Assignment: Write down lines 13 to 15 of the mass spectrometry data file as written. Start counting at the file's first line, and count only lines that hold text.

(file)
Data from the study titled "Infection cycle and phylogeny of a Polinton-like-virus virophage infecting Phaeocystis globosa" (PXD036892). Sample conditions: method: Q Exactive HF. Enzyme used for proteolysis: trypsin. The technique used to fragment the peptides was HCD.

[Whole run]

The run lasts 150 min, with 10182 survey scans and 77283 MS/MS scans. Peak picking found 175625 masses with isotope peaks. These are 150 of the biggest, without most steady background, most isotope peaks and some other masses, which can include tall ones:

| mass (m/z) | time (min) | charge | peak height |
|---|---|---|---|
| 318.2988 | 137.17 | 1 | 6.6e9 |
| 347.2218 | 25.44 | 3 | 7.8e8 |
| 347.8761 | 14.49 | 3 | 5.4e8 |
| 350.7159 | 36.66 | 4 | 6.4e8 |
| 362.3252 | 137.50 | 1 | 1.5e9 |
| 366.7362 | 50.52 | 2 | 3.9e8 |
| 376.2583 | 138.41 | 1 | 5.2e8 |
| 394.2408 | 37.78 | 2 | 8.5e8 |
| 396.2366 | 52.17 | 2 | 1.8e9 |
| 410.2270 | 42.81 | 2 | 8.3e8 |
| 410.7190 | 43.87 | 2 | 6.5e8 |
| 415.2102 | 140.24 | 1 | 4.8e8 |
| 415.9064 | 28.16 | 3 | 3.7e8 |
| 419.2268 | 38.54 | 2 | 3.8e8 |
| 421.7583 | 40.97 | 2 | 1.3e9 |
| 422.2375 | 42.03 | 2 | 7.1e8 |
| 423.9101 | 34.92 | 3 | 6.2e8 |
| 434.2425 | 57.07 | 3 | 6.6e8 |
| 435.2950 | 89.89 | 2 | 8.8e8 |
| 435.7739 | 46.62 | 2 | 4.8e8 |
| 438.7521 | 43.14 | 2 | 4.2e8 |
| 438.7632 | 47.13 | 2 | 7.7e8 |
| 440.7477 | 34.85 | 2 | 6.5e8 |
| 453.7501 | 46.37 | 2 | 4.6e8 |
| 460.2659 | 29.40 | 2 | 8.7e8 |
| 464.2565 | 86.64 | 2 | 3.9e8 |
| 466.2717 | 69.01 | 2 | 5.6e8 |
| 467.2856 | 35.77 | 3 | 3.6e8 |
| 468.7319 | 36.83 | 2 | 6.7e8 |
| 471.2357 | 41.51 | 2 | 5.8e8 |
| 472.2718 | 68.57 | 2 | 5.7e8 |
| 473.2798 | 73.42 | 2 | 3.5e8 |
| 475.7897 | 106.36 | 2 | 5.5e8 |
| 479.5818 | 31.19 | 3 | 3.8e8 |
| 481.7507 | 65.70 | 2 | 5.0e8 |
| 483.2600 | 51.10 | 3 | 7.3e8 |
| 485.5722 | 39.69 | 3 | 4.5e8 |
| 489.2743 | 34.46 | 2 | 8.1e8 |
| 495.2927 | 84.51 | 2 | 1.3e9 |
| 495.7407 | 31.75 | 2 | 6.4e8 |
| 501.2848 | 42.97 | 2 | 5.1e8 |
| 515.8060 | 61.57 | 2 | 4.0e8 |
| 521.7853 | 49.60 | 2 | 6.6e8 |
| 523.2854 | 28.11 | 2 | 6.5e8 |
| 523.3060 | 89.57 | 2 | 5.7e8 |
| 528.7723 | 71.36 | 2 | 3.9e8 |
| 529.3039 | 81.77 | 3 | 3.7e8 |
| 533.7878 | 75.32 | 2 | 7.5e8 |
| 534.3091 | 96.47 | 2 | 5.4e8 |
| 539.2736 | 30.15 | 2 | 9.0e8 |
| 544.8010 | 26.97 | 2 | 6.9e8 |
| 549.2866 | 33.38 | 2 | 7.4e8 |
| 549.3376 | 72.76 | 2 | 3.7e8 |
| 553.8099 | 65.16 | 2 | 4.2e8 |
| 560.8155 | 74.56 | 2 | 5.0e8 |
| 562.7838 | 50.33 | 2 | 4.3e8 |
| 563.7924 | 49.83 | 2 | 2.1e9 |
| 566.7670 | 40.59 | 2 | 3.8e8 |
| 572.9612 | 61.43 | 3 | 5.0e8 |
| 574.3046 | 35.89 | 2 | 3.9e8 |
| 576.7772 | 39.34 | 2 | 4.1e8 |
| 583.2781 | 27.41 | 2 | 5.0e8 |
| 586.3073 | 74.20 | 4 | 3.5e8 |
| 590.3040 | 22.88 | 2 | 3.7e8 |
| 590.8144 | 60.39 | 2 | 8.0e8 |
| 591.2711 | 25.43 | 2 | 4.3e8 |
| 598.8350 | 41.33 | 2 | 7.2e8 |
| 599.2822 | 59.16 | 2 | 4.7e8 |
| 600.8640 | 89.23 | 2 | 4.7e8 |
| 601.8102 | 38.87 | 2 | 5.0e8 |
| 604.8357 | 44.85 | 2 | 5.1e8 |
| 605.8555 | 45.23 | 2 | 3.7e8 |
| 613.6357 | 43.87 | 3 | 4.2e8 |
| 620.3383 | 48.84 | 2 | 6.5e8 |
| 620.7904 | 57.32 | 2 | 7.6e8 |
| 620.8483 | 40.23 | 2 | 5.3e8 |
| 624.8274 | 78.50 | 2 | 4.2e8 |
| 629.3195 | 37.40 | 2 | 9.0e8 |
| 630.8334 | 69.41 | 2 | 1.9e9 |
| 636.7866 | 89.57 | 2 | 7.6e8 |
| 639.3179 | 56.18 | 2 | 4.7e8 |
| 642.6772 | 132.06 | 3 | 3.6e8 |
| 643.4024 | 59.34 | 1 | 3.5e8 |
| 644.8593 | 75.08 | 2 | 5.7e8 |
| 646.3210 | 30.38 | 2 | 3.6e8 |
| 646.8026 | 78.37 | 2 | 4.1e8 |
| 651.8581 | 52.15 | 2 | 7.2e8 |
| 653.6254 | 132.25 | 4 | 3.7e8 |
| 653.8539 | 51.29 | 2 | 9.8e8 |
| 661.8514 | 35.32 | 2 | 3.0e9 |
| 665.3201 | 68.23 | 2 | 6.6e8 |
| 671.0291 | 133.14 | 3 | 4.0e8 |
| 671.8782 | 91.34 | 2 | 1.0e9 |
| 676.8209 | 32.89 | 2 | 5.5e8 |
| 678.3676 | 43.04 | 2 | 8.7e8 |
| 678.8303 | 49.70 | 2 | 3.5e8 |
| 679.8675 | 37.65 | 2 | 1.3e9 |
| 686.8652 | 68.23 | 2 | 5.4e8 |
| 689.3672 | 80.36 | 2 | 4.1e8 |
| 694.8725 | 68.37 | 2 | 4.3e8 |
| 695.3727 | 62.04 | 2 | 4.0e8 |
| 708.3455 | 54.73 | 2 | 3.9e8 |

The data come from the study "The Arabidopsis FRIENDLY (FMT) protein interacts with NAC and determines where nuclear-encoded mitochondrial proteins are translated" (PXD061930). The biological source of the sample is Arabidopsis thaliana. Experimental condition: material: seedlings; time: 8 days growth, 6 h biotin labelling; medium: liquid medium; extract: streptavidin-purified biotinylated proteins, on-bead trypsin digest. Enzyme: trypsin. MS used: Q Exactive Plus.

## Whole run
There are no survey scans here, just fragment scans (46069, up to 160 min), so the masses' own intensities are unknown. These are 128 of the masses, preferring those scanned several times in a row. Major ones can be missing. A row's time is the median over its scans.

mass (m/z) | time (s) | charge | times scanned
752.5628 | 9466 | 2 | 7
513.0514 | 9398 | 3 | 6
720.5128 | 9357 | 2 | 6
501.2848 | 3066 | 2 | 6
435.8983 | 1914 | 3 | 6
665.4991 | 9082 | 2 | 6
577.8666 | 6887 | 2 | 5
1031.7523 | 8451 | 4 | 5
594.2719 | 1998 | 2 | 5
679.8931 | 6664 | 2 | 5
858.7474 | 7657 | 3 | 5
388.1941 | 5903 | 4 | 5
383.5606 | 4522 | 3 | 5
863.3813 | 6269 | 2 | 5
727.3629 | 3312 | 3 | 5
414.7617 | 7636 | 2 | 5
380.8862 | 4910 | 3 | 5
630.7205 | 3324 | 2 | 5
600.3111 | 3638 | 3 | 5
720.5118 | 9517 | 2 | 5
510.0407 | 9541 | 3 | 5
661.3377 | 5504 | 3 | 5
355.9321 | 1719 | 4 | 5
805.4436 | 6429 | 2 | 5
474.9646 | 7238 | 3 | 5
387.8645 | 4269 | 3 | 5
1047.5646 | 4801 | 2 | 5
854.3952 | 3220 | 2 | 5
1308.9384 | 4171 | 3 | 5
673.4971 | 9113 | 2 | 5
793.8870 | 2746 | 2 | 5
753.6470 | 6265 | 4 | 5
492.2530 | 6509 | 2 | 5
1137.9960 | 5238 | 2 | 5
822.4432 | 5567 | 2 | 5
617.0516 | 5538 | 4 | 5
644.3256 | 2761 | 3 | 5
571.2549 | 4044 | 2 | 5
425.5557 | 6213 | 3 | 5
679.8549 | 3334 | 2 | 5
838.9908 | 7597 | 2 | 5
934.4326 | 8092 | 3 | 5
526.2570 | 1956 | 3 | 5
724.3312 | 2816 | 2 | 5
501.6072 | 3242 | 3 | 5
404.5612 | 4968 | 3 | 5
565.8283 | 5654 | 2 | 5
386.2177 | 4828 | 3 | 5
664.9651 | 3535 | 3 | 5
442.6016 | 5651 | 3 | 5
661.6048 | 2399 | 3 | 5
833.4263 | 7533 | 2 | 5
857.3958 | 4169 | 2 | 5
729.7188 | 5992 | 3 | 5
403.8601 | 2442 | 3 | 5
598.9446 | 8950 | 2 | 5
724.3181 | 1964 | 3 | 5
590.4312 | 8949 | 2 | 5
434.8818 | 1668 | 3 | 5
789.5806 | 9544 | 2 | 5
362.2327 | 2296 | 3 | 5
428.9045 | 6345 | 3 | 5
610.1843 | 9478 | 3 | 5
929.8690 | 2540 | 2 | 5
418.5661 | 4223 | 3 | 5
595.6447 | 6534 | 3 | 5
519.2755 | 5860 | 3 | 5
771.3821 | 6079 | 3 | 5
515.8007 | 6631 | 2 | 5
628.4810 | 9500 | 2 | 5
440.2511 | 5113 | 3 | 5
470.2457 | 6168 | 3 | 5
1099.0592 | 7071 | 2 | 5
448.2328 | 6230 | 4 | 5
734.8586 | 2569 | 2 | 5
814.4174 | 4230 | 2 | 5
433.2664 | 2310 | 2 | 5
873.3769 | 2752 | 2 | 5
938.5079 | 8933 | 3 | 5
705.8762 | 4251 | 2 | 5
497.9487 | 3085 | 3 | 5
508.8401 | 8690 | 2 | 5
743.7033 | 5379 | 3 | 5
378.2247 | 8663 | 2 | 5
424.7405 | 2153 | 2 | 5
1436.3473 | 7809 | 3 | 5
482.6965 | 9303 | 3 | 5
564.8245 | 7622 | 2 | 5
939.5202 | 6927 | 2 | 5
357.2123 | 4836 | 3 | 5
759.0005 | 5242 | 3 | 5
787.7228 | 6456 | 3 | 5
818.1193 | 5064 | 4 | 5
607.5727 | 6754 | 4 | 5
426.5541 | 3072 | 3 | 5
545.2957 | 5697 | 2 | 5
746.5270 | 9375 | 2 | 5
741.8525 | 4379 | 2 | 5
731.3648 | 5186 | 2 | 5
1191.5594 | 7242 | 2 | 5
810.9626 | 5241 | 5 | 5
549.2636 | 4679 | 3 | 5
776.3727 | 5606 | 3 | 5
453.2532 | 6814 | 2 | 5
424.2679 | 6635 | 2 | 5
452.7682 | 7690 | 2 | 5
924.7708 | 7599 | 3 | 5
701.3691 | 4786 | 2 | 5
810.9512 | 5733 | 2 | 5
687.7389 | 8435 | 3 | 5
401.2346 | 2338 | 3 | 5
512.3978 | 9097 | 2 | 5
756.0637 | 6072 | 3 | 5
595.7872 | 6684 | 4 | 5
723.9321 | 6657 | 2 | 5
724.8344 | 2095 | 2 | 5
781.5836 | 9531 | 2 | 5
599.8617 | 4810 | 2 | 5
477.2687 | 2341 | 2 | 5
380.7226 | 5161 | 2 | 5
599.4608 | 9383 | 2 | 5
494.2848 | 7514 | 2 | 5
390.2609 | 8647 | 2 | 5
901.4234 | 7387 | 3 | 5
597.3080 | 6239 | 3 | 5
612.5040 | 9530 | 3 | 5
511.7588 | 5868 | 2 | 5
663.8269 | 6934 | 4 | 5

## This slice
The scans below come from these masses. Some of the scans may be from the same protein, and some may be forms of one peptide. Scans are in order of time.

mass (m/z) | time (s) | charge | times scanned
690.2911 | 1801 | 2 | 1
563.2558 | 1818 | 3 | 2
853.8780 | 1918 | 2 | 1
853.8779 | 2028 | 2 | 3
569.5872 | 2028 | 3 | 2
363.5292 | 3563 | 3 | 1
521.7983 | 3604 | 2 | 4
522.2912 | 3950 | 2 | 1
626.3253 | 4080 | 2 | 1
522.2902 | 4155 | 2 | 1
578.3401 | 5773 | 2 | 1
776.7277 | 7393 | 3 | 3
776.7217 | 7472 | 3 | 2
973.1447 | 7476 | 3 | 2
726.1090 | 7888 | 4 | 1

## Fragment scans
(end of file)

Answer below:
| 394.2408 | 37.78 | 2 | 8.5e8 |
| 396.2366 | 52.17 | 2 | 1.8e9 |
| 410.2270 | 42.81 | 2 | 8.3e8 |